The Division of Coal Mine Workers’ Compensation (DCMWC), or Federal Black Lung Program, provides benefits for workers who can prove that their disease is work-related. This is sometimes challenging, because these conditions tend to develop over a long period of time. It may take many years of mining work with exposure to coal dust, chemicals, gases and other dangerous substances or working conditions before these occupational diseases become apparent, and the connection is sometimes difficult to make. An experienced Pittsburgh mining accident lawyer is your best resource when making a claim, because your case will require an extensive investigation of exposure over your entire work history.

Beyond Workers’ Compensation: The Deliberate Intent Doctrine

West Virginia, a state with a large coal mining industry and history of mining disasters, recognizes the legal doctrine of Deliberate Intent, which is often applied in mining catastrophes to obtain full compensation for serious injuries and wrongful death of workers when the employer knowingly placed the worker in danger due to a specific hazard.

To prove a Deliberate Intent case, your lawyer will need to show:

  • That a specific unsafe working condition existed in the workplace, which presented a substantial risk and a foreseeable likelihood of serious injury or death;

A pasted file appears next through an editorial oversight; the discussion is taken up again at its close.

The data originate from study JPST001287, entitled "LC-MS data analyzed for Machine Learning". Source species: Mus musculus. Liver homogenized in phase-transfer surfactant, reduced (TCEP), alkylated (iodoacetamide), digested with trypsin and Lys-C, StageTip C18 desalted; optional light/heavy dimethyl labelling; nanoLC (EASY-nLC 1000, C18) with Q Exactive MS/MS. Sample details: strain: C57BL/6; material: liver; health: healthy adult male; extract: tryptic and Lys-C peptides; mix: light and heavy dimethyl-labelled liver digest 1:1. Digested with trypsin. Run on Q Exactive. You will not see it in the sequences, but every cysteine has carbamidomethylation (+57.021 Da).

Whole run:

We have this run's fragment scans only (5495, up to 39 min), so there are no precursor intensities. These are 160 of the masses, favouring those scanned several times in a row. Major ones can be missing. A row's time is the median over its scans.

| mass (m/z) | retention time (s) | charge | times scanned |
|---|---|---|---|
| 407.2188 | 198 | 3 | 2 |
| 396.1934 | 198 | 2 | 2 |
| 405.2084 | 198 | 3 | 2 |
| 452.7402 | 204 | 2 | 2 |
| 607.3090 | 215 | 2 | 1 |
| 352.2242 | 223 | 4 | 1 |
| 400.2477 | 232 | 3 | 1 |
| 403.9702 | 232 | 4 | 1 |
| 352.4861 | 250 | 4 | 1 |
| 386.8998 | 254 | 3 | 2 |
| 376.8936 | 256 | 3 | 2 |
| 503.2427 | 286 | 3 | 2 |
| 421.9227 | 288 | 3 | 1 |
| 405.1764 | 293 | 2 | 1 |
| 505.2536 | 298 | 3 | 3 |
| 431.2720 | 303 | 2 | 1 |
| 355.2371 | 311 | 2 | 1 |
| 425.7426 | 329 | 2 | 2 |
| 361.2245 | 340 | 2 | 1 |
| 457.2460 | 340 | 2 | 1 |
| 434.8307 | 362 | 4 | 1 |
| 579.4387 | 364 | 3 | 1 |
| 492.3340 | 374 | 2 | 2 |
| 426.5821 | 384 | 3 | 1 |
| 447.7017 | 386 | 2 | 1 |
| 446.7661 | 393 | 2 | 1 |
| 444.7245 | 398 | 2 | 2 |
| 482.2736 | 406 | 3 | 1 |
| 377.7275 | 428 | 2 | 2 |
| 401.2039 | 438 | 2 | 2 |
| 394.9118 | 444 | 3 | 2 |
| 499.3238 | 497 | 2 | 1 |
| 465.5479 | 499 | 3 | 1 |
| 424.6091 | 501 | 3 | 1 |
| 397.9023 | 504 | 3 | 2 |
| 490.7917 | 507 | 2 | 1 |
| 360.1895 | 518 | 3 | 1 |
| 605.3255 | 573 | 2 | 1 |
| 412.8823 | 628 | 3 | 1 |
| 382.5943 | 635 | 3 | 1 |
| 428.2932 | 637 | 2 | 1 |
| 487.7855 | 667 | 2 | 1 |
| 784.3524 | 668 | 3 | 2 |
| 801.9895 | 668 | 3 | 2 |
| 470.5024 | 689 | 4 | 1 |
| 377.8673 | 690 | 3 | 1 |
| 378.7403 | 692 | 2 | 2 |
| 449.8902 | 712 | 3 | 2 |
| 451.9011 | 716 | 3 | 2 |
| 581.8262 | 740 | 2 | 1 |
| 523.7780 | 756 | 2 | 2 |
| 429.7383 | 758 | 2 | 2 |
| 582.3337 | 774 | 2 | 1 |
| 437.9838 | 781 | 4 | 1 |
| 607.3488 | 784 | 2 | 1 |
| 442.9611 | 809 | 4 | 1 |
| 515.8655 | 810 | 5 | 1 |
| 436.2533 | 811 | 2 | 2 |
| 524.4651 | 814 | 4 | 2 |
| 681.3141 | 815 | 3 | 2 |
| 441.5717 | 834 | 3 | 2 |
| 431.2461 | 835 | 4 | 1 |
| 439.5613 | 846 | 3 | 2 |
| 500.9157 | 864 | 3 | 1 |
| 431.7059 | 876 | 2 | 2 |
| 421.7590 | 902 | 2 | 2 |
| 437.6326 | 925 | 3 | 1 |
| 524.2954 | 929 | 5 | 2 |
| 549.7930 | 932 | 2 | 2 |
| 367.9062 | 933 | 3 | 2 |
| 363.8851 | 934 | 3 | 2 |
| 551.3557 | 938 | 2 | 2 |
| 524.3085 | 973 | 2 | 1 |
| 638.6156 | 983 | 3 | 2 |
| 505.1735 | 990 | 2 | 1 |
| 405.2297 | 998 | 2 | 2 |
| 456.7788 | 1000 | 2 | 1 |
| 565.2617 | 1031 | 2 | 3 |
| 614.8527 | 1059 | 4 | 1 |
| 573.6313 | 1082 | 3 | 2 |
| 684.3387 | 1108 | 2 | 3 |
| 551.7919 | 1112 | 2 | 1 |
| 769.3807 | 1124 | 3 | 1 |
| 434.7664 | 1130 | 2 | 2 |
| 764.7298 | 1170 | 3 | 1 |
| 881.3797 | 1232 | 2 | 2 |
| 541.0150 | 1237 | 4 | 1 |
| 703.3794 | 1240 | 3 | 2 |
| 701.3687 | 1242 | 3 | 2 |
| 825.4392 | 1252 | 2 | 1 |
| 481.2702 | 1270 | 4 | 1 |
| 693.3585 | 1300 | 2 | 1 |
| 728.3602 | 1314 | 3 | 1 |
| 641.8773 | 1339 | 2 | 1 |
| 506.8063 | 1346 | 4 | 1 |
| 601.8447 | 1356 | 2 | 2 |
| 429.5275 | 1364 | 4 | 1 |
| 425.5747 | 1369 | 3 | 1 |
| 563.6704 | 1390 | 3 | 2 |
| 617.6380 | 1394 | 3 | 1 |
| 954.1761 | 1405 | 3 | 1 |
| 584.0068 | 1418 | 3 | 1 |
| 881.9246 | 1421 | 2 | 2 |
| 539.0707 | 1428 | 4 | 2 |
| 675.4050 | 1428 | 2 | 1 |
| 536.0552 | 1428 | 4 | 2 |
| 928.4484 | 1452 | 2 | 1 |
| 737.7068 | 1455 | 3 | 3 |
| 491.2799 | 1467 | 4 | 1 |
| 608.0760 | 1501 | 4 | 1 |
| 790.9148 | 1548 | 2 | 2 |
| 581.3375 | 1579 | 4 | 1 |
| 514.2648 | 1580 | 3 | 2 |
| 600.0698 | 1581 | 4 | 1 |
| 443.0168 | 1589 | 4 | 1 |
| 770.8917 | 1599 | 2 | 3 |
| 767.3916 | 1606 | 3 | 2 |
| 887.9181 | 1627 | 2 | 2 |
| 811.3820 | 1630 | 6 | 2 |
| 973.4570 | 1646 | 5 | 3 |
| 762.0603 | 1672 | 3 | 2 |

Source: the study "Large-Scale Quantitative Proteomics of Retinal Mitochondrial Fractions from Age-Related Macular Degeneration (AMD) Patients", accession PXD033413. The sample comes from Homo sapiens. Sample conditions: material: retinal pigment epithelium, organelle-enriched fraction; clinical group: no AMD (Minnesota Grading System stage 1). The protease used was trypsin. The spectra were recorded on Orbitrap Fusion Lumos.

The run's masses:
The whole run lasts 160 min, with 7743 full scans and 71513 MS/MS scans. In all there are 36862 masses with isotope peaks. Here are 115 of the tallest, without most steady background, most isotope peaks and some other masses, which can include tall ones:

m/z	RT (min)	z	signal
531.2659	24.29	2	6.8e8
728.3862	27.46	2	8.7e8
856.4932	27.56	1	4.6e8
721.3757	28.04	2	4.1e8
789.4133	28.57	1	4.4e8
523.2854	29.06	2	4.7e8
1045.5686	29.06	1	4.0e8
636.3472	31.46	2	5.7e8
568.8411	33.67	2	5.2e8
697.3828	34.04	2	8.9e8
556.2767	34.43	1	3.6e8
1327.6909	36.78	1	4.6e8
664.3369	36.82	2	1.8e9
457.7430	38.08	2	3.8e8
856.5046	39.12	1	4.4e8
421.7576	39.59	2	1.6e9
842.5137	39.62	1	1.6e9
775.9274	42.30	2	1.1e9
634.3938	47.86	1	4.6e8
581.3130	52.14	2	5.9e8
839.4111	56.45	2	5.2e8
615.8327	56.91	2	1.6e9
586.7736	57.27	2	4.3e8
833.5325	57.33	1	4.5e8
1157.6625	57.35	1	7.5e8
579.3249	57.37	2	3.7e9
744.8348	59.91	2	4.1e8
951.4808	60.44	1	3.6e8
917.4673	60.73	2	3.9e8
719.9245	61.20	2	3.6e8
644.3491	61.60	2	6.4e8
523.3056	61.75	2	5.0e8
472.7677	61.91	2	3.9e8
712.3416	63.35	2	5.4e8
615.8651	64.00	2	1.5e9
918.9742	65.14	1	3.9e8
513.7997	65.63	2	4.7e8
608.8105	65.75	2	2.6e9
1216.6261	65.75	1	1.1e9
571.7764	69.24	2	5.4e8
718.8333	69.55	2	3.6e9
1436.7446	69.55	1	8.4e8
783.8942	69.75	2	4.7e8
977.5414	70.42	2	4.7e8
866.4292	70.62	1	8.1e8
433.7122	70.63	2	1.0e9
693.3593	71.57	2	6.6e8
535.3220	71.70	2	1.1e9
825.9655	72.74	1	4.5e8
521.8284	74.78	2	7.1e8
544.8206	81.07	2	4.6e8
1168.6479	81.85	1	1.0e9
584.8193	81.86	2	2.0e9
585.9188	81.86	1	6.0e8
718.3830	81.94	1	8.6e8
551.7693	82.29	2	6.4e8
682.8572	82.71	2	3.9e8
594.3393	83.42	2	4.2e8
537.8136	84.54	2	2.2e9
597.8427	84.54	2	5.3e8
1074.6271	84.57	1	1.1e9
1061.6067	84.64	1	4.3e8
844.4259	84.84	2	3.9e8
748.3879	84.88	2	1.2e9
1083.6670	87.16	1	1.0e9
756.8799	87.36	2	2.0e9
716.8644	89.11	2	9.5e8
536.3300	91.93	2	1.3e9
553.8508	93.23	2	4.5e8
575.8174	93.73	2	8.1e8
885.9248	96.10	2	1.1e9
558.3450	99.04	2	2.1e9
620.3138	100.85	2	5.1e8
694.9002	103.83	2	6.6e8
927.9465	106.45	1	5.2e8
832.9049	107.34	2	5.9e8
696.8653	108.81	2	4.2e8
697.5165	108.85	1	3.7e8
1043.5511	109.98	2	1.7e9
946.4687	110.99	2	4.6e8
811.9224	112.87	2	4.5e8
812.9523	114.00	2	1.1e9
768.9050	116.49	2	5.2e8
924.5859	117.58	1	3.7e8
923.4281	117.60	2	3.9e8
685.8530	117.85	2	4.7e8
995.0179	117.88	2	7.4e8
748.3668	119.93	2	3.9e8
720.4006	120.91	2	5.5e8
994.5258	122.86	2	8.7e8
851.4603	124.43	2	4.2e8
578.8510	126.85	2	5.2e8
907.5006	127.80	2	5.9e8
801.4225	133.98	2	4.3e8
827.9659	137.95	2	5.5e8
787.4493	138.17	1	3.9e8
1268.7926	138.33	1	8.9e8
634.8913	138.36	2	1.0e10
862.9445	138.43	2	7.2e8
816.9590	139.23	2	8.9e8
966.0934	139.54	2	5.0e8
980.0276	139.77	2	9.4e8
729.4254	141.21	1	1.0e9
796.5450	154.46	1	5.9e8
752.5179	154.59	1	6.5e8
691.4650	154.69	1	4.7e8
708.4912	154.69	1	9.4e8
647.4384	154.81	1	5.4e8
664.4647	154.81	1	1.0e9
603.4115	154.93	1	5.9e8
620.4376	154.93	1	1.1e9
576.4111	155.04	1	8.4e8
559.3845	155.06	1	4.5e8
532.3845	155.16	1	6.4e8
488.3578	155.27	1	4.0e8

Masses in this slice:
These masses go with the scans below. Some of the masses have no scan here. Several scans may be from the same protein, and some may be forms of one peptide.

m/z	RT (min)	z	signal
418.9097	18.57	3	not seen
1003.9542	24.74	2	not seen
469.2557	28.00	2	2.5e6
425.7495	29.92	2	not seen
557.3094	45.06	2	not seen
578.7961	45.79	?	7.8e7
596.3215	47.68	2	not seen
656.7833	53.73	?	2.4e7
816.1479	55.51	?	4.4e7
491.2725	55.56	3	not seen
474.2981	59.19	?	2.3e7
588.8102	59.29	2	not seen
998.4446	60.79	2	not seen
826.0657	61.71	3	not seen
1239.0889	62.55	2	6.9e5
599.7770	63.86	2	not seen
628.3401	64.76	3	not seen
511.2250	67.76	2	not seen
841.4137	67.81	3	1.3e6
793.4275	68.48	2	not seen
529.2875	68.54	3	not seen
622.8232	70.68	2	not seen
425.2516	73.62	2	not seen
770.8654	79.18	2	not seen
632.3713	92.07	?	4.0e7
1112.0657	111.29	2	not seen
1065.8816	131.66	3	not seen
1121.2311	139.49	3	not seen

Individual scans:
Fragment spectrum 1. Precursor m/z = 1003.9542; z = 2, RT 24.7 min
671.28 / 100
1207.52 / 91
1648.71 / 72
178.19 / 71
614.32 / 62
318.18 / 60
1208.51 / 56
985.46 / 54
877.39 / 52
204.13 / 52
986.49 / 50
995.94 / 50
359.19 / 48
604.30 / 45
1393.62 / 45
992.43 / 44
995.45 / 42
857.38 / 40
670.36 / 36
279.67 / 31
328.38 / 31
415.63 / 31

• That the employer was aware of the existence of the specific hazardous working condition and of the high risk and the strong probability that the condition could cause a serious injury or death;
  • That the specific unsafe working condition was a violation of a state or federal safety statute, rule or regulation or of an accepted and well-known safety standard within the industry;
  • That the employer knowingly and intentionally exposed the employee to the specific unsafe working condition intentionally;
  • That the employee incurred a serious injury or death, the proximate cause of which was the specific unsafe working condition.

This type of claim requires extensive investigation and the assistance of expert witnesses, usually mining engineers and mining safety experts, to provide support and testimony on your behalf. An injury attorney with mining accident experience at Chaffin Luhana will have access to highly regarded experts who can be called upon to support your case.

Help for Mining Accident Victims and Families

Chaffin Luhana is a nationwide law firm with a trial practice exclusively focused on representing plaintiffs in cases of serious injury and wrongful death, including both individual and mass tort actions in mining accidents and catastrophes. Call today to schedule a case consultation. We accept mining accident cases on contingency, so you will only pay us if and when the case is resolved in your favor.

how not to be a lawyer

according to eric t. chaffin

“My father was a union witness at an arbitration in a steel mill. After the hearing, my father, dressed in blue jeans and a sweatshirt, stuck out his hand to shake hands with the company’s lawyer. The lawyer refused. The lawyer was not upset because my dad got the best of him but because he frowned upon working class people. I was the first person in my family to graduate from college. My dad used this story to remind me to respect others, to remember where I came from and as an example of how not to conduct myself as a lawyer.”

eric t. chaffin